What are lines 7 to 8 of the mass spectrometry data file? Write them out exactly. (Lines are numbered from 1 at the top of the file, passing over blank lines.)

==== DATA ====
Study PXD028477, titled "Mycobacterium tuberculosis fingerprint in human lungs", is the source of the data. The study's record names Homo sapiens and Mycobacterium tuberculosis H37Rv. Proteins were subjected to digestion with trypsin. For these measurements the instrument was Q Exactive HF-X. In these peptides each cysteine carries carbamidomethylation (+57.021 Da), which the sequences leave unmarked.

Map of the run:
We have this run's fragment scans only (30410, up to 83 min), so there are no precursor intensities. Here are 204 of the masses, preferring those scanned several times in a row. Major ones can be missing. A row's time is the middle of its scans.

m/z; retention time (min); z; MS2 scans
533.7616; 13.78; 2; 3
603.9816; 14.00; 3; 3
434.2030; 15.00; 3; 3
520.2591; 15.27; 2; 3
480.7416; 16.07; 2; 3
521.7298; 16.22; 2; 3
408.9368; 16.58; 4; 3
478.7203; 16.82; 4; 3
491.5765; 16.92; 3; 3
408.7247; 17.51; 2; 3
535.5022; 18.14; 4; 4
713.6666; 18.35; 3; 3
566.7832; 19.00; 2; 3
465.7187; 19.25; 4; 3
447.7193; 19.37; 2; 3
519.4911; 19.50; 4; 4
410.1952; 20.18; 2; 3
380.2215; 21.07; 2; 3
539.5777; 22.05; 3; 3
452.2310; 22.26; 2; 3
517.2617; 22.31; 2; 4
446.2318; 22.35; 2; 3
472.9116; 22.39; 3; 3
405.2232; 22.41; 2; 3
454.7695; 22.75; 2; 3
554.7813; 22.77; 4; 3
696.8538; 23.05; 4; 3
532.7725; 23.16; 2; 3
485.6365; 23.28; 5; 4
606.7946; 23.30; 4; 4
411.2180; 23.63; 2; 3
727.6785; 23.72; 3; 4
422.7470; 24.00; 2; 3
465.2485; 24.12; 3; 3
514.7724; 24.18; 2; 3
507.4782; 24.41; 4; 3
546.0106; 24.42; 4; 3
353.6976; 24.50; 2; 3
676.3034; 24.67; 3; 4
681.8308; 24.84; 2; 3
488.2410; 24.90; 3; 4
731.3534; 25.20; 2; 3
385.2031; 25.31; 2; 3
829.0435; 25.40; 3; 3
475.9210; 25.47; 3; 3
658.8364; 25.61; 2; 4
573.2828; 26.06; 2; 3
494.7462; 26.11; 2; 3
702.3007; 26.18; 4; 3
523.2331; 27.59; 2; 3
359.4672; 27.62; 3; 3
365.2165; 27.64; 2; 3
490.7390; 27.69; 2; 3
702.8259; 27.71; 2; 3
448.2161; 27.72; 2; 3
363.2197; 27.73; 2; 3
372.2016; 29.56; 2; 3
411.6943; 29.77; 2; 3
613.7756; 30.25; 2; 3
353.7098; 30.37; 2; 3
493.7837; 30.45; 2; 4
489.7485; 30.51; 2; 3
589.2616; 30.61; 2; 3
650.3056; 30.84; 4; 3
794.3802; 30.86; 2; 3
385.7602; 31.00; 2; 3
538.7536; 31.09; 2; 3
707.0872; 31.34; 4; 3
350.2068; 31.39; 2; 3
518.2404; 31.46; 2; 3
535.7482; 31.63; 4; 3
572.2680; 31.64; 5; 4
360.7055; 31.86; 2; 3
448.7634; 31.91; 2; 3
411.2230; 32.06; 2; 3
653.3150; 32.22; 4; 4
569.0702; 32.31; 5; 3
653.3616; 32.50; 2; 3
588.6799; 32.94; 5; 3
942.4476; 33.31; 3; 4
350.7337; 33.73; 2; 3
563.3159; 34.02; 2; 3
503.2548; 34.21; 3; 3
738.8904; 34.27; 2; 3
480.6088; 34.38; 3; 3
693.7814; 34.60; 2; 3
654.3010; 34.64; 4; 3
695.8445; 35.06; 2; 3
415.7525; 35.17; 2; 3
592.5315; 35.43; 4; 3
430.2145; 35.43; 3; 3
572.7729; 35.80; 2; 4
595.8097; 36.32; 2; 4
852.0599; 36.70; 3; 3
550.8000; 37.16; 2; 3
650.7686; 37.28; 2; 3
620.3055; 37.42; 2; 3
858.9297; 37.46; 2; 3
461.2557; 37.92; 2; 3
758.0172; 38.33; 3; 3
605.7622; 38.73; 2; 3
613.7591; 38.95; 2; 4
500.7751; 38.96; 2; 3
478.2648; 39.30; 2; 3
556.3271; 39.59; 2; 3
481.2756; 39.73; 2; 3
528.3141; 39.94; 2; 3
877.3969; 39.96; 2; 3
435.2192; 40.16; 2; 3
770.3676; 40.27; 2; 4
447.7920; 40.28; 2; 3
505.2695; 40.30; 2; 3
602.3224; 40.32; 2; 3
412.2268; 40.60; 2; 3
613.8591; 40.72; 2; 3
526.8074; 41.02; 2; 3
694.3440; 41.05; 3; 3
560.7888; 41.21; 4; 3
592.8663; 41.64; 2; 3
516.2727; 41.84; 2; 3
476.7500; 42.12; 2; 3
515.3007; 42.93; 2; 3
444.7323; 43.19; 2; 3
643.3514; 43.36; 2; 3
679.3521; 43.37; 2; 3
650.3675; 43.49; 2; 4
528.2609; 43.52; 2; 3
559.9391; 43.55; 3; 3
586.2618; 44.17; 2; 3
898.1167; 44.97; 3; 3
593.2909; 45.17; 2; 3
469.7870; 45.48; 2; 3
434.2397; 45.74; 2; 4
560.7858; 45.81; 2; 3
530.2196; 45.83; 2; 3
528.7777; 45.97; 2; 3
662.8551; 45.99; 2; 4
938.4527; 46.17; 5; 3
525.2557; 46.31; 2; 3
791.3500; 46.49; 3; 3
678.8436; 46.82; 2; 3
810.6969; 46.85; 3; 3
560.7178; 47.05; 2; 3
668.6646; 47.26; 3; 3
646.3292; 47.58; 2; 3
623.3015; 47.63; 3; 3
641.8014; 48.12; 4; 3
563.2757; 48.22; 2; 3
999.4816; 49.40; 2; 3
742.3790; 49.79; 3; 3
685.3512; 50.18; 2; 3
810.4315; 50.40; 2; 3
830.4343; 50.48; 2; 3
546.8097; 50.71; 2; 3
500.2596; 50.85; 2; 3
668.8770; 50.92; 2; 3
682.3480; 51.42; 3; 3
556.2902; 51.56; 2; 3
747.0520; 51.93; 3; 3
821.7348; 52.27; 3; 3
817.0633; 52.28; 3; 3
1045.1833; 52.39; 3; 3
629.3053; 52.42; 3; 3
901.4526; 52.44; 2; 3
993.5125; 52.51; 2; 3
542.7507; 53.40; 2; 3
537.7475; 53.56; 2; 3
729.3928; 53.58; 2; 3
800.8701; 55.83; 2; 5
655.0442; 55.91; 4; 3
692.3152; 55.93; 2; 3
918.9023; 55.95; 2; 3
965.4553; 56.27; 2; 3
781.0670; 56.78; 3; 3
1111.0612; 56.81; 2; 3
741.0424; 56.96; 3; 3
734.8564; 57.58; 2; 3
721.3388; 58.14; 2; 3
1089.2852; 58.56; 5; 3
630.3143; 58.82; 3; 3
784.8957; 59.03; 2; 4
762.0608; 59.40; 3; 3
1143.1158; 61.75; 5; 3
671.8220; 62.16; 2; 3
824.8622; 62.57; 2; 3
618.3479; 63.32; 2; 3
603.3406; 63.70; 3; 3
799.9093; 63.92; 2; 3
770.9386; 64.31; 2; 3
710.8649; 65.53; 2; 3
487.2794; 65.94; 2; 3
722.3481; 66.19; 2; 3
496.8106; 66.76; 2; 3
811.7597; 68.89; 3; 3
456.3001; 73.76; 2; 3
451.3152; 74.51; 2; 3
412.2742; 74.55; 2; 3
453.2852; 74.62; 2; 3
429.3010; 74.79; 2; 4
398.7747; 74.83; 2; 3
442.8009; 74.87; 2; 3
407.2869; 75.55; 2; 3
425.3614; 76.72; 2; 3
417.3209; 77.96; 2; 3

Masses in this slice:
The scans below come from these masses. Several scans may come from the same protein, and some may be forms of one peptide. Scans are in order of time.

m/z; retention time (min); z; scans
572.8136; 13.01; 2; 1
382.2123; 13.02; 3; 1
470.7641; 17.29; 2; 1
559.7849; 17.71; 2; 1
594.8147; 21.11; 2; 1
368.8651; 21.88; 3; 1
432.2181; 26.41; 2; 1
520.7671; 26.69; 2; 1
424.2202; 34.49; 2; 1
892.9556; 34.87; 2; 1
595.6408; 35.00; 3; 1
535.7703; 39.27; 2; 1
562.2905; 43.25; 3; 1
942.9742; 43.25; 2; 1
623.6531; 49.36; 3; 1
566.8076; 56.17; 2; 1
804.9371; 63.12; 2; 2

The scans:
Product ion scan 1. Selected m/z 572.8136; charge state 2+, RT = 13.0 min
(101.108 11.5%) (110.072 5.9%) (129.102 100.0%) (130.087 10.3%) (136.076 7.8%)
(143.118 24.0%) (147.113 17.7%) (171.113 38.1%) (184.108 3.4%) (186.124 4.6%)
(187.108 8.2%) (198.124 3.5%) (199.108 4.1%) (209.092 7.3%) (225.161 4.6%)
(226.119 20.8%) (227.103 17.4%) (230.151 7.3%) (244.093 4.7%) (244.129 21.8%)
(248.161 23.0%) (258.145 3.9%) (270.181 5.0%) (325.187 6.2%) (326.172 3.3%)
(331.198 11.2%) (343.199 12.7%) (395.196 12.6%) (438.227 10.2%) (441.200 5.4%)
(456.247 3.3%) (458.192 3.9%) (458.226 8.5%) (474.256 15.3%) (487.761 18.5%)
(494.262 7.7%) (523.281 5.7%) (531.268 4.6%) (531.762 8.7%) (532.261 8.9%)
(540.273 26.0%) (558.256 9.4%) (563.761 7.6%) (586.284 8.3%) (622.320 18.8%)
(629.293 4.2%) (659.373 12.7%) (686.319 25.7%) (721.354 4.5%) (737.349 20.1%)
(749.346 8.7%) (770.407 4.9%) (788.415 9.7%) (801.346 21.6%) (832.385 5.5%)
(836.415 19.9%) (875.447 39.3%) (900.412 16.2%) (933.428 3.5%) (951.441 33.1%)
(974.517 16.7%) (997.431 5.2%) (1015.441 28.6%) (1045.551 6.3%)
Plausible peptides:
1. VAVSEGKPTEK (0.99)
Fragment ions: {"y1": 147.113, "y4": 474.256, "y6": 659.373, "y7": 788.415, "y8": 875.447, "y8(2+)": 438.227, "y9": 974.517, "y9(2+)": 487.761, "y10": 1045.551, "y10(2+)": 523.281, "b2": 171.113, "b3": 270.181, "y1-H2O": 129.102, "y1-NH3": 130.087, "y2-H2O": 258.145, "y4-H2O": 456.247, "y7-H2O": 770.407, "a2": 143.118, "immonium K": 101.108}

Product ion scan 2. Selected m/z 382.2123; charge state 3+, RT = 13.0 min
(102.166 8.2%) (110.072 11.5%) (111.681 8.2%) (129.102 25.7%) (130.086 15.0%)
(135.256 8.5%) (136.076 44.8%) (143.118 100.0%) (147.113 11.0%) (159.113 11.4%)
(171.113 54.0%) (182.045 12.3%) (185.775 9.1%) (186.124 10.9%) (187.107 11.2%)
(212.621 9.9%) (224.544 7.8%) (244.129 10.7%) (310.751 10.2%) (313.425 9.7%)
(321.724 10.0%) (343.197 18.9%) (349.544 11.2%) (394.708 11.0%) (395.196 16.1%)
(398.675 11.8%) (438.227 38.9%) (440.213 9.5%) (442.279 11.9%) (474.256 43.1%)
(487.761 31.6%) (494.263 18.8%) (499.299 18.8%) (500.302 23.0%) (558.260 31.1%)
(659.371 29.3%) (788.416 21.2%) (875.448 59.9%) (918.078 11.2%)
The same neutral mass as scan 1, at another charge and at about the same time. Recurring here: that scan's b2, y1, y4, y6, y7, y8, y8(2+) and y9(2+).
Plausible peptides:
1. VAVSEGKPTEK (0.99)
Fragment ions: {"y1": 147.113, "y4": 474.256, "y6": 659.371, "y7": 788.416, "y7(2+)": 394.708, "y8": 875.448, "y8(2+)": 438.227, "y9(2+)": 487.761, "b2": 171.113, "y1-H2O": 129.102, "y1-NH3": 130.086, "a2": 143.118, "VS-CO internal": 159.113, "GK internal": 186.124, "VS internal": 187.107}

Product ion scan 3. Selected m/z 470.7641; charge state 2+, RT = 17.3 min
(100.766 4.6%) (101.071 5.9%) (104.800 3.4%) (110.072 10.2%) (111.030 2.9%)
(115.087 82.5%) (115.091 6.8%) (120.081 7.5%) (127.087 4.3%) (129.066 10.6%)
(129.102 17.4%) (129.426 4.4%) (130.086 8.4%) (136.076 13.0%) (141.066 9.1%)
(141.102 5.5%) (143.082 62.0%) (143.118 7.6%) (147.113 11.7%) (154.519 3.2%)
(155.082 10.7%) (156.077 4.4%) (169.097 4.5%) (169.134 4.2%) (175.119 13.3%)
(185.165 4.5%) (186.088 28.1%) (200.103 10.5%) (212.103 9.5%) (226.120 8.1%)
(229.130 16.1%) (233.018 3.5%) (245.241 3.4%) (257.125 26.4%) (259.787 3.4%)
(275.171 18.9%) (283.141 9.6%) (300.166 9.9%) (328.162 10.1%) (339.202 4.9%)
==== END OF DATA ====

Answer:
434.2030; 15.00; 3; 3
520.2591; 15.27; 2; 3